In 90% of the cases, grammatical gender has nothing to do with male/female qualities. It should be enough proof to point out the fact that there are multiple words that are almost perfect synonyms and are of different genders:
Silla (f.) y asiento (m.)
Gafas (f.) y anteojos (m.)
Cara (f.) y rostro (m.)
Computadora (f.) y ordenador (m.)
Obviously, those words don’t differ in their male/female qualities. They mean almost the same thing and are interchangeable in numerous contexts, so how could one be masculine and the other feminine? Another example would be words that change their gender after adding a suffix:
Cabeza (f.) y cabezón (m.)
Furgón (m.) y furgoneta (f.)
Tecla (f.) y teclado (m.)
Cuerno (m.) y cornamenta (f.)
Again, if someone feels “tecla” sounds feminine for some reason, I don’t think the fact the word becomes masculine after adding a suffix will change that. And what about words that have changed gender over the course of history? An example is sangre (blood), which was masculine in Latin and is still masculine in other Romance languages such as French sang, Italian sangue or Portuguese sangue. Was Spanish blood not manly enough? I don’t think so.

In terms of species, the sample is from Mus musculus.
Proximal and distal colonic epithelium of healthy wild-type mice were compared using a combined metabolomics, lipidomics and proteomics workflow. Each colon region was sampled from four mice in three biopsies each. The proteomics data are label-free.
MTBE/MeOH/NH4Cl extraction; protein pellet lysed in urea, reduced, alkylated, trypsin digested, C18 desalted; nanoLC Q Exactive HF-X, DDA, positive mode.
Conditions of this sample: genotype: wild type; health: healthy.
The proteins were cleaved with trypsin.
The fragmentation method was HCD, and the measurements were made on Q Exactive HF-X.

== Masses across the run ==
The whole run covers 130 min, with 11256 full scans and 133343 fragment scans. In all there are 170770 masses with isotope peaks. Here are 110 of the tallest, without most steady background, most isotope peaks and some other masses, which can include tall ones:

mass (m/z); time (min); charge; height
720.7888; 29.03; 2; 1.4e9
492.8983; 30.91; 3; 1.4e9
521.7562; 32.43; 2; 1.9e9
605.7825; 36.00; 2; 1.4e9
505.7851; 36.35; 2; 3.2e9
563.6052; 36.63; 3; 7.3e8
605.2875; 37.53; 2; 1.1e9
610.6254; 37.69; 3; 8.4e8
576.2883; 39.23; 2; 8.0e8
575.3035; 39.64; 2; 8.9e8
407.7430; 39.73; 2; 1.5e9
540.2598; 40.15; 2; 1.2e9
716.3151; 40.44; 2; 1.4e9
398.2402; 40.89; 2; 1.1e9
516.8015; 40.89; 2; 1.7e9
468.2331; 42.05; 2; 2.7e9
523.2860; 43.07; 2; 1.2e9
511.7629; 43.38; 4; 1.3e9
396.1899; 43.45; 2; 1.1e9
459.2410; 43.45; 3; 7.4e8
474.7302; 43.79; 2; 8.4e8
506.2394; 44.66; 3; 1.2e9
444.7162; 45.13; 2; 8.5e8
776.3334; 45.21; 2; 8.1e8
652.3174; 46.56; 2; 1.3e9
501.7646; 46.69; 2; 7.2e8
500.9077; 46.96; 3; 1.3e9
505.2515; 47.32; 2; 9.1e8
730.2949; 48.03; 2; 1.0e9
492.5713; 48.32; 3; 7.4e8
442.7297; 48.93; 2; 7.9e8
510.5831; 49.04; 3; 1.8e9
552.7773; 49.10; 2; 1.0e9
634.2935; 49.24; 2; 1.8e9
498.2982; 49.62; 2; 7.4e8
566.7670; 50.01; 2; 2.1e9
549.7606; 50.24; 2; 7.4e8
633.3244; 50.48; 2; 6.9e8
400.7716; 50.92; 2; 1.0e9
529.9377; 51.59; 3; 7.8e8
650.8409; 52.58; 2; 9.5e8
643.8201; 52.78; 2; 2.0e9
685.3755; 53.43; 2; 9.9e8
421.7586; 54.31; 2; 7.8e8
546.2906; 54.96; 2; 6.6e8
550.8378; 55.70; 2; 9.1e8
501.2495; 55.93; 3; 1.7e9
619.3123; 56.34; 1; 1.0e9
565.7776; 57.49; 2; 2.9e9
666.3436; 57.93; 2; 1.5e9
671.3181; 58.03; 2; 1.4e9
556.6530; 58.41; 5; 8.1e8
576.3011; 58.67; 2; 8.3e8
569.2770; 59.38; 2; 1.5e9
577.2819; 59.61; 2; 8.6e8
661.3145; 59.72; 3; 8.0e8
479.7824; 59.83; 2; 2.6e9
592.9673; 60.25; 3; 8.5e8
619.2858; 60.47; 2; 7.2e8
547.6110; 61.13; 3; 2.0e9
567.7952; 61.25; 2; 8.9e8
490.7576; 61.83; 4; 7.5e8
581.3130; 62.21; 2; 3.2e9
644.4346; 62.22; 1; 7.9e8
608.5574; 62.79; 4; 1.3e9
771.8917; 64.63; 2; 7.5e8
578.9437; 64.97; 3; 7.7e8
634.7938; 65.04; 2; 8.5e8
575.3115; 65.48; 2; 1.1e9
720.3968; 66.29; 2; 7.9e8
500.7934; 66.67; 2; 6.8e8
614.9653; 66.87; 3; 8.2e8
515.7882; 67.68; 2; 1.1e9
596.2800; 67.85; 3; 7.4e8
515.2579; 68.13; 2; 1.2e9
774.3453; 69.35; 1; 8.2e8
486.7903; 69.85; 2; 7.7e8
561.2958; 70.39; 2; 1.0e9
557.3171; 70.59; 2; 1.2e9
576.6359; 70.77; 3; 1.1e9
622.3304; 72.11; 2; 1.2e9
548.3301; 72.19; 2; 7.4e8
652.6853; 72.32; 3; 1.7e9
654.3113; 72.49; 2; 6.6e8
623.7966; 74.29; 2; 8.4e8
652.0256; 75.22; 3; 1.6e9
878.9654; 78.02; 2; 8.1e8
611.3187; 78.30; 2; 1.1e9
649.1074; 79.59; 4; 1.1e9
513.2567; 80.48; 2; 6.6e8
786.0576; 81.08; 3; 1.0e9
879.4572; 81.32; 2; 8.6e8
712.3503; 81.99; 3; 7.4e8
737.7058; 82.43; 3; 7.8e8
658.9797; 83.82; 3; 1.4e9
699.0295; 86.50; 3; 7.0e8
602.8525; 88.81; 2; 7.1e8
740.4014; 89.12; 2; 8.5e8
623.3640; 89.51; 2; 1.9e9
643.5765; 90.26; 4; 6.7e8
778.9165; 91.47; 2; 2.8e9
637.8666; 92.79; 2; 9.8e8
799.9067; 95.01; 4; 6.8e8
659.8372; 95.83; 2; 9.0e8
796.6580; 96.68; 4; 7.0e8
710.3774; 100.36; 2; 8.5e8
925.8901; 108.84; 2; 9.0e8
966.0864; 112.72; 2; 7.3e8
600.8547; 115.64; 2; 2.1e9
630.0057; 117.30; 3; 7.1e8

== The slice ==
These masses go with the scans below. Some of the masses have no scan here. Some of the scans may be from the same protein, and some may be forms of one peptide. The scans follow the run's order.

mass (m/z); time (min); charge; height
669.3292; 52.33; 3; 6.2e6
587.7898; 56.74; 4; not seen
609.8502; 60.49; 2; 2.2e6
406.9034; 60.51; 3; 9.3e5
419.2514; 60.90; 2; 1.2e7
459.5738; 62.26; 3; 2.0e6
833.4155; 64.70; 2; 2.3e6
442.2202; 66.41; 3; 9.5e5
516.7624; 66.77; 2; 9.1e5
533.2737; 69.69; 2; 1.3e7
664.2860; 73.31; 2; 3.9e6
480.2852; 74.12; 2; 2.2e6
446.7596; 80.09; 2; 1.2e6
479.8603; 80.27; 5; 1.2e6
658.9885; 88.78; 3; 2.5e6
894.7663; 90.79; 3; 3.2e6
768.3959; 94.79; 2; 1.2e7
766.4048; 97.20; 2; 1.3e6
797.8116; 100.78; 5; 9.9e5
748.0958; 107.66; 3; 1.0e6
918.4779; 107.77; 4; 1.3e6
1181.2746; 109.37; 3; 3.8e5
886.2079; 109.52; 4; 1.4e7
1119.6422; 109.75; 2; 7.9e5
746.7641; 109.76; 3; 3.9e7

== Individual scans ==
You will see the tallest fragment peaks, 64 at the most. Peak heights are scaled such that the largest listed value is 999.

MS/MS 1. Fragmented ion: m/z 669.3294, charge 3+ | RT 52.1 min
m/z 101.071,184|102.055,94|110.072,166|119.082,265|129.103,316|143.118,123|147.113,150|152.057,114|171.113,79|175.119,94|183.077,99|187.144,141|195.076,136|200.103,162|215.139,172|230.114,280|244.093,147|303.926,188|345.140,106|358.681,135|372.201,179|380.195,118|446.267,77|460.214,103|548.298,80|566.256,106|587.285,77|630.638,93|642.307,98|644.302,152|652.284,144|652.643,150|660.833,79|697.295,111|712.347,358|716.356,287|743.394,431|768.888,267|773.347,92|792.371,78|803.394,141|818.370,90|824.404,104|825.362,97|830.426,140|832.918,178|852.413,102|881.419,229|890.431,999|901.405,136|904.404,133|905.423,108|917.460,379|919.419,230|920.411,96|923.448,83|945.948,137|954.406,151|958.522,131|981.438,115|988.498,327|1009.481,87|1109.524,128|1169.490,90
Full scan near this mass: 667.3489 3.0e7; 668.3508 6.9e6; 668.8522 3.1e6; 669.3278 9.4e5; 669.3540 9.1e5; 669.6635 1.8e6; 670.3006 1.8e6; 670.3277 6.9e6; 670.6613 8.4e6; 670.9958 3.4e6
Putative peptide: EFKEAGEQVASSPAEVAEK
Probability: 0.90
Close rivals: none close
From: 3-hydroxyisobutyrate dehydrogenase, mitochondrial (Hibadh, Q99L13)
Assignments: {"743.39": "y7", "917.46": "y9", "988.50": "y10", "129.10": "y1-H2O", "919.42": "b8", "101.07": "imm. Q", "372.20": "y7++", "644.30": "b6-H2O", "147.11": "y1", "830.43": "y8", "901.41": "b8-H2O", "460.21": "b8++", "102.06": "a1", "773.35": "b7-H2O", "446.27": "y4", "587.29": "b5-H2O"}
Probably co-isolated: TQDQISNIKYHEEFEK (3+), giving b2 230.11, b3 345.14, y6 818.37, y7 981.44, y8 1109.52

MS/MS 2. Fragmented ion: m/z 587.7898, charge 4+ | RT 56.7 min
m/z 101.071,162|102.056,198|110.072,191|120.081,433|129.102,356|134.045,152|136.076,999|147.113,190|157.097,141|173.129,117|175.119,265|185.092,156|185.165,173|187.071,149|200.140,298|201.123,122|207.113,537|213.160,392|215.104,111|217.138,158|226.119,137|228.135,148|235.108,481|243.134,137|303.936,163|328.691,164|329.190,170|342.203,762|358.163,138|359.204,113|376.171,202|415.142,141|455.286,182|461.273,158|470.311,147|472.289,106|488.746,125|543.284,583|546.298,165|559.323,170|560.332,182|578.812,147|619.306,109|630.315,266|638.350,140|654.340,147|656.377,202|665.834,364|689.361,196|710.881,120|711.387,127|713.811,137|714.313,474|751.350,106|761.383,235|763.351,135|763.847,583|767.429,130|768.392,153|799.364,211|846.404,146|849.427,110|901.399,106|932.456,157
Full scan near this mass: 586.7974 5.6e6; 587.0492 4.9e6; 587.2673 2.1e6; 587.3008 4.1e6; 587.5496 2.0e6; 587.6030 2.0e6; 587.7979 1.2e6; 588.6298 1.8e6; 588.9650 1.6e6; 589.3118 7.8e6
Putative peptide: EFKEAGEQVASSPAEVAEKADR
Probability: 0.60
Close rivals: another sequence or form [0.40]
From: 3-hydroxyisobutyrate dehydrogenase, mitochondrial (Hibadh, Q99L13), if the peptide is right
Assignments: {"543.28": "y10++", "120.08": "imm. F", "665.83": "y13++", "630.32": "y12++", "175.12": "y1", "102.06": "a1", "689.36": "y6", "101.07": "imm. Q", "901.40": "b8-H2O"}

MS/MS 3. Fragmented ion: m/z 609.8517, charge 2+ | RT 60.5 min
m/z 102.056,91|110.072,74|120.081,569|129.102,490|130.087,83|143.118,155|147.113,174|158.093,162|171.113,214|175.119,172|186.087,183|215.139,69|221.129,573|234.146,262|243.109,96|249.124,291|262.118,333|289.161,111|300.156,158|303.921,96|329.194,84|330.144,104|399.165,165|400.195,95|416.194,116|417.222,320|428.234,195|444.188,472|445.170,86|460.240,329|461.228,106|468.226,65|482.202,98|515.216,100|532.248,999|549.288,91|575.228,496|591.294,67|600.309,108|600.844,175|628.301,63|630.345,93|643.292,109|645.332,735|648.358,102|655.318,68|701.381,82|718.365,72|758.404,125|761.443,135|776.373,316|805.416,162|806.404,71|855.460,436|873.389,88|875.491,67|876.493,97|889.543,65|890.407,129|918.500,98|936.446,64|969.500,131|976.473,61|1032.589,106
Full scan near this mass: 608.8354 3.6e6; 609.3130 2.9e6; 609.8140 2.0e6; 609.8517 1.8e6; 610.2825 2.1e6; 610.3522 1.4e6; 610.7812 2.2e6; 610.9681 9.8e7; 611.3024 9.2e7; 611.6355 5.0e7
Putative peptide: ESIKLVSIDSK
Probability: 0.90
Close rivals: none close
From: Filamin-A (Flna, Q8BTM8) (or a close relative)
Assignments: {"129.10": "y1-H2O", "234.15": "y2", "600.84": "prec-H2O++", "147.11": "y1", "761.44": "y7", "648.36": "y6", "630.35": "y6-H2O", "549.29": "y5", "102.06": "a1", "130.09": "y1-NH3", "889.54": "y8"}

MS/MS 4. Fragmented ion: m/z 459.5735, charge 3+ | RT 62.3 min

So grammatical gender has little to do with male/female qualities, except for a couple of cases:
- When a word can be inflected for both genders1, most of the time the grammatical gender it takes determines its natural gender: chico/chica, profesor/profesora, corredor/corredora, etc.
- With animals for which there are different names for the male and the female animal, each of them generally agrees with their natural gender: vaca/toro, carnero/oveja, caballo/yegua. The same applies to some family members (mamá/papá, madrina/padrino, yerno/suegra), and some other words. These are called heterónimos.
Now, you’re asking if grammatical gender can affect subconsciously the way we regard different words. I think there’s no way to tell, and unless someone carries out a well-thought experiment or can link one, all we can do is sheer speculation. Bur sincerely I really, really doubt grammatical gender can affect the “manliness/girlishness” of a word. If I say “Pepe es una buena persona” no one would feel Pepe is somewhat more feminine because I used the word “persona”. And if I say “Sofía es un sujeto en mi experimento” Sofia hasn’t become masculine because I said “sujeto”. So there is a link between the grammatical gender and the natural gender of a word that is patent in some cases, but that doesn't affect most words, and treating masculine words as male words and feminine words as female words would be to make a distinction that just isn't justified and that, as far as anyone can know, no native speaker does.
1: This is generally truth for animate objects. Some inanimate objects can be inflected for both grammatical genders too but that doesn't affect their perception as masculine/feminine: charco (m.) and charca (f.), farol (m.) and farola (f.), or cesto (m.) and cesta (f.) are some examples. For more on this topic, see Meseguer, Á. G. (2002). El español, una lengua no sexista. Estudios de lingüística del español, (16), 8.